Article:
Background: Congestive heart failure results in biatrial stretch, which stimulates myocyte release of atrial natriuretic factor (1-126). The N-terminal fragment, proatrial natriuretic factor(1-98), (proANF), is released on an equimolar basis with the C-terminal (99-126) active hormone and may be assayed simply because of prolonged in vitro stability. Proatrial natriuretic factor has been shown to be predictive of clinical status in patients with congestive heart failure. This retrospective analysis was undertaken to evaluate the relationship between N-terminal atrial natriuretic factor(1-98) and survival in patients with stable congestive heart failure.
Methods and results: Proatrial natriuretic factor was sampled from 316 patients (mean age, 68 (+/-) 11 years; 71% men) recruited from an outpatient heart failure clinic. The mean ejection fraction was 34 (+/-) 13%. Seventy-three deaths were registered during the period of data collection (42 months). Deaths per proANF quartile (n = 79) were as follows: 2 (2.5%) in quartile I. 13 (16.5%) in quartile II, 21 (26.6%) in quartile III, and 37 (46.8%) in quartile IV. The odds ratio estimates for death adjusted for age and sex were 7.6, 13.9, and 33.9 for the second, third, and fourth quartiles, respectively. Survival curves constructed according to proANF quartiles demonstrate significant differences in mortality rates. The correlation with death was greater for proANF as compared with left ventricular end-diastolic diameter (P < .001), systolic pulmonary artery pressure (P < .005), or ejection fraction (P < .05).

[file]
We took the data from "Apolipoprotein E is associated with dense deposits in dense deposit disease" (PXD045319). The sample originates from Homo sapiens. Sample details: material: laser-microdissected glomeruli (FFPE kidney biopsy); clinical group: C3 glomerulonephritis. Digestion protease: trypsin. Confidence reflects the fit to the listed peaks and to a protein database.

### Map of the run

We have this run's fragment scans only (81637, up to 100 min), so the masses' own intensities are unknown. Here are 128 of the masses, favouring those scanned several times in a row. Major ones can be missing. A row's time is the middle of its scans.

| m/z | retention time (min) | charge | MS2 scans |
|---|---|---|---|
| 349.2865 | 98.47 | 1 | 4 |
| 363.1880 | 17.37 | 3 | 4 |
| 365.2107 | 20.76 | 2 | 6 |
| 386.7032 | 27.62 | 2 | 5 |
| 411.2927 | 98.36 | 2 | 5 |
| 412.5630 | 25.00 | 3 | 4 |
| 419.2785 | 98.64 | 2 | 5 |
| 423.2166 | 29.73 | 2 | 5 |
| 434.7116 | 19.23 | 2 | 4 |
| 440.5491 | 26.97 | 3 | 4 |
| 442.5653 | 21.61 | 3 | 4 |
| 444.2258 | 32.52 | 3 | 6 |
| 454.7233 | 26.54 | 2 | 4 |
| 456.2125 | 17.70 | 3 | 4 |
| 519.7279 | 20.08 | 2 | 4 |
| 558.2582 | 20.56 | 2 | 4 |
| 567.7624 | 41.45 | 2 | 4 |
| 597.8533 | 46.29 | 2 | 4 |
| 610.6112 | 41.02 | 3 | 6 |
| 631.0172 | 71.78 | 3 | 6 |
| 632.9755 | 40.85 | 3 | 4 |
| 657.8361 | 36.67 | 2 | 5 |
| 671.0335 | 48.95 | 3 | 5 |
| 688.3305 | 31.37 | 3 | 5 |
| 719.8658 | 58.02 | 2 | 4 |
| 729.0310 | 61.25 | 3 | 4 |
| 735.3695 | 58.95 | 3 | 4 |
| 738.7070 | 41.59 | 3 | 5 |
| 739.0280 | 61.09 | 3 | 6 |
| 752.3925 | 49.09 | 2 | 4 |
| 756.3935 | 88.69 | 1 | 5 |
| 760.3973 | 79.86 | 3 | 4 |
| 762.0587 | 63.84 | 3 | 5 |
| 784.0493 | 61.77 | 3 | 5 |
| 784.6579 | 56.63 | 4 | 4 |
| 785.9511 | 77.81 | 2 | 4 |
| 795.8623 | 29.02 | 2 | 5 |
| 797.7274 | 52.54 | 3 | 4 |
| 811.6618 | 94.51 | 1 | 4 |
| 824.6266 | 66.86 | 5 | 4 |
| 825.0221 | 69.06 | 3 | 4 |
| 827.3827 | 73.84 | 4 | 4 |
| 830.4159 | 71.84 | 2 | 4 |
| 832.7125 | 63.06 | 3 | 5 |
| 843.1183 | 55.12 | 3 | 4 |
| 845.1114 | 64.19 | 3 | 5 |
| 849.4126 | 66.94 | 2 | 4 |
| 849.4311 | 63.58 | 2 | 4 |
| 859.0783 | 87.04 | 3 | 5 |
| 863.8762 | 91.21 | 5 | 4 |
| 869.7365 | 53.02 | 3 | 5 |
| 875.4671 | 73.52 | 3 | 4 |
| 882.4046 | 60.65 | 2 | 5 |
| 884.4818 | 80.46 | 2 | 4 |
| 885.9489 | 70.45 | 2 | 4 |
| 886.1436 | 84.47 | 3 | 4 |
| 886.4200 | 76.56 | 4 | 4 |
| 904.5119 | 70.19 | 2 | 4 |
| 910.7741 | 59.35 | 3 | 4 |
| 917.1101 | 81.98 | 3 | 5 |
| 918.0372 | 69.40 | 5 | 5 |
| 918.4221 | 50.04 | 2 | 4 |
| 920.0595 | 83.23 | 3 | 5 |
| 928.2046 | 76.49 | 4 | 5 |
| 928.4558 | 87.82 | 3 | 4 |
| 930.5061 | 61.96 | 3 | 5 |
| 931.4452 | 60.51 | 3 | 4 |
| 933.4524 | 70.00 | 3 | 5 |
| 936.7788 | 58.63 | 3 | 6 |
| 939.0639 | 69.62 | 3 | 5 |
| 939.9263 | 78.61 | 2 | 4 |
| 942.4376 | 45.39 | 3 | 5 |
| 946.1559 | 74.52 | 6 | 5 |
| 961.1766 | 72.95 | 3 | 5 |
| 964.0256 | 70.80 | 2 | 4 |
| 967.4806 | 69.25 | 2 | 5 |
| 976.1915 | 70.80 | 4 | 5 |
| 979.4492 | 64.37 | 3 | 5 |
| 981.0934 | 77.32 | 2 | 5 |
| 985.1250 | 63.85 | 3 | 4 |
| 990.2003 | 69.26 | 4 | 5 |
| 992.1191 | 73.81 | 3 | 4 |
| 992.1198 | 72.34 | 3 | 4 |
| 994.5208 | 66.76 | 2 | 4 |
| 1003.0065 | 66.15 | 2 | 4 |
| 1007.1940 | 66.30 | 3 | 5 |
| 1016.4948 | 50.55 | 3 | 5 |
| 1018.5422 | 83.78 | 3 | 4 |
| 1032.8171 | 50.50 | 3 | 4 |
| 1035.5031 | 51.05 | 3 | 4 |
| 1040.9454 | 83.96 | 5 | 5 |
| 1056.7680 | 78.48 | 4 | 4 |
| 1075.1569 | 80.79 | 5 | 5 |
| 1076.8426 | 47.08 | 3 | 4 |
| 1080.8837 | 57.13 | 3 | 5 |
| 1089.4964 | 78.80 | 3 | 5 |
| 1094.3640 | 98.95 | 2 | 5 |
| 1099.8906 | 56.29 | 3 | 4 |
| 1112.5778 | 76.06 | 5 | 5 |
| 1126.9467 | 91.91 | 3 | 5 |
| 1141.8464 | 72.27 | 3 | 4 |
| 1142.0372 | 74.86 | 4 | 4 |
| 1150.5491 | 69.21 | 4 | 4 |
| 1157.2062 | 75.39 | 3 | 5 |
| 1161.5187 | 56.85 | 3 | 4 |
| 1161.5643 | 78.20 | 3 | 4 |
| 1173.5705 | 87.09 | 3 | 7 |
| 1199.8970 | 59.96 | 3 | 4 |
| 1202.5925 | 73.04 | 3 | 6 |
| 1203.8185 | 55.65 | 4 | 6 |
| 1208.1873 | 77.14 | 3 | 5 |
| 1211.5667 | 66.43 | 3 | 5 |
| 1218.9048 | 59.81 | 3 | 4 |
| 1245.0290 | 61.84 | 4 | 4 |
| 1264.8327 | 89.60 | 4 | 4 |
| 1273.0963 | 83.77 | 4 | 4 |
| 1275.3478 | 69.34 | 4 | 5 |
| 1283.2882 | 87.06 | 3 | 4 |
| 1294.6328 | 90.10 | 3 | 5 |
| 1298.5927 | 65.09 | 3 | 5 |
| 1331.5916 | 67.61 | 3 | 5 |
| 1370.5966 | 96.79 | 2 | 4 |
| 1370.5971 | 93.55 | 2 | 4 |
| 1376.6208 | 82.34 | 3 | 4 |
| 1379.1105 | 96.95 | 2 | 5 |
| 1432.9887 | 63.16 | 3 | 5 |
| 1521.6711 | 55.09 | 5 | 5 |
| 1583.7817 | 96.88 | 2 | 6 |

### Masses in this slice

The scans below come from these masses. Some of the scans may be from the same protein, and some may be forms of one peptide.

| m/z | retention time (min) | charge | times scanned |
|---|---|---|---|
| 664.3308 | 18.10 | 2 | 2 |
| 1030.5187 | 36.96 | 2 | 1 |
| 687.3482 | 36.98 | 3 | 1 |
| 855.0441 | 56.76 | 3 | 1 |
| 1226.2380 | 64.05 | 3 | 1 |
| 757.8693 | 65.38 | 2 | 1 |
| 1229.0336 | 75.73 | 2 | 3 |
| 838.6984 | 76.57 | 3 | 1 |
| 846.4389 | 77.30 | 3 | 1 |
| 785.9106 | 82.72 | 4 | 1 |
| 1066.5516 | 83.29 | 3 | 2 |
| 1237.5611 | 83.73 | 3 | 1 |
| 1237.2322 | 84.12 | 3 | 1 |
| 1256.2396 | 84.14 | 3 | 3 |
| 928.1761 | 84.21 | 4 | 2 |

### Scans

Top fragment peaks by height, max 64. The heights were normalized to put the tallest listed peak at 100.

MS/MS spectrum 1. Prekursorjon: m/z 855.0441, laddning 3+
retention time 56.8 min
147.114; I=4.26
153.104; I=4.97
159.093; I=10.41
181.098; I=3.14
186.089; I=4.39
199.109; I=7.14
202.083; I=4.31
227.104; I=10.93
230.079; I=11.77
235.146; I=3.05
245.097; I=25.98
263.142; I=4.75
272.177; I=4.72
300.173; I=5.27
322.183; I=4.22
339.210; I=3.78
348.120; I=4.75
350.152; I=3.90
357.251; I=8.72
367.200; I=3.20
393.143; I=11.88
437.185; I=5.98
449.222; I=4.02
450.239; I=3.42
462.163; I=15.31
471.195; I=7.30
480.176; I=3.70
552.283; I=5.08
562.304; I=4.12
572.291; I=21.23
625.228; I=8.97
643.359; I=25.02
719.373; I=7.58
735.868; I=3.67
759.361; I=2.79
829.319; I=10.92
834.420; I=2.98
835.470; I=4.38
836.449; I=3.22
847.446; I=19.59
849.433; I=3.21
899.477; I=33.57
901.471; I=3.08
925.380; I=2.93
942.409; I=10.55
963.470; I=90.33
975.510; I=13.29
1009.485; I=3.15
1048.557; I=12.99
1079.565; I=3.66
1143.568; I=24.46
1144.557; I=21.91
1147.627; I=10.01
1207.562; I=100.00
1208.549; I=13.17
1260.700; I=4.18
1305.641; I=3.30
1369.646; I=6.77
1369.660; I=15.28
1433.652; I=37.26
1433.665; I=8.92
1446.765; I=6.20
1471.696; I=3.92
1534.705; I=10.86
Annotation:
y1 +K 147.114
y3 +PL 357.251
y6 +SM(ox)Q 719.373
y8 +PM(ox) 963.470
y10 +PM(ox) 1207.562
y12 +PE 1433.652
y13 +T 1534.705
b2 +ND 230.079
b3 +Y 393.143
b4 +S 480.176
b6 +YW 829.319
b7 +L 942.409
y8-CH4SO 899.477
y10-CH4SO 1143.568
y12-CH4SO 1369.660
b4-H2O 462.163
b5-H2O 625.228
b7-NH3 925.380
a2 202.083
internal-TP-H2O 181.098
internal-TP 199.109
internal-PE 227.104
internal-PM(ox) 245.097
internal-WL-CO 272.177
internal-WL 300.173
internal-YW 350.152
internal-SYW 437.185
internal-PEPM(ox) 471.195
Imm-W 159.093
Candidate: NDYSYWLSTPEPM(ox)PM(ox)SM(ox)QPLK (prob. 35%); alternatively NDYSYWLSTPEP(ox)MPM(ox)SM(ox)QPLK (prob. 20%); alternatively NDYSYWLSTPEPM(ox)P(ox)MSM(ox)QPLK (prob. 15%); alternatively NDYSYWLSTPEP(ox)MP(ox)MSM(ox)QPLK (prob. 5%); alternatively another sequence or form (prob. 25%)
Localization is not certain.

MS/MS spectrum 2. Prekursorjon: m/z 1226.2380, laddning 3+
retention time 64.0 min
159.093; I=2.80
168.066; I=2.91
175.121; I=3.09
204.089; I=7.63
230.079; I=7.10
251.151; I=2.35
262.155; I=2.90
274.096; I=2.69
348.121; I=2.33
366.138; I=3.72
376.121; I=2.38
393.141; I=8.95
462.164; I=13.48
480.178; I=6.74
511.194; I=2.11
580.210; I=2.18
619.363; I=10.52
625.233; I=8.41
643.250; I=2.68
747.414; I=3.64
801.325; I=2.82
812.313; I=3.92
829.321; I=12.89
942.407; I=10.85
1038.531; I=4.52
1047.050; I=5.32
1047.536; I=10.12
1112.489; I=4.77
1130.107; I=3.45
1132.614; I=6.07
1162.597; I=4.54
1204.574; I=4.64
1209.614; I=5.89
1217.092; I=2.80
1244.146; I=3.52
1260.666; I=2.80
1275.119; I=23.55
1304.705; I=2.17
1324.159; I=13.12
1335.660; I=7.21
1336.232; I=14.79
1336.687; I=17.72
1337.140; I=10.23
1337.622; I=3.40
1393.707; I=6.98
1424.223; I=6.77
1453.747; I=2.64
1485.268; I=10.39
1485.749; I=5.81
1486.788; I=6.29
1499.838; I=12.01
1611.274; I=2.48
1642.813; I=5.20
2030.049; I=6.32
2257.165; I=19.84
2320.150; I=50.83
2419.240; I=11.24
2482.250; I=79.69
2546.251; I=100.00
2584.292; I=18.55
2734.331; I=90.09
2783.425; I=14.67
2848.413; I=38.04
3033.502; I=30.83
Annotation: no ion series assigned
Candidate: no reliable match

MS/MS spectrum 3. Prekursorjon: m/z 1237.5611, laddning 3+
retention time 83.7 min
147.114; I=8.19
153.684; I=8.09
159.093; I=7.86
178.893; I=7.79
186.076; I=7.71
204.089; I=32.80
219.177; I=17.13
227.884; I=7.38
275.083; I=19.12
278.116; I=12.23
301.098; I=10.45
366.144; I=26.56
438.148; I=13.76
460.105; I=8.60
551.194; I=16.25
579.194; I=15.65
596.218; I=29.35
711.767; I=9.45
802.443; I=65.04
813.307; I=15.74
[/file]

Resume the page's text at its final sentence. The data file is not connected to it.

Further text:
Conclusion: These data indicate that the concentration of proANF is related to prognosis in patients with heart failure and that moderate elevation is associated with markedly decreased survival. Analysis should be of practical value in the assessment of prognosis in this heterogeneous population.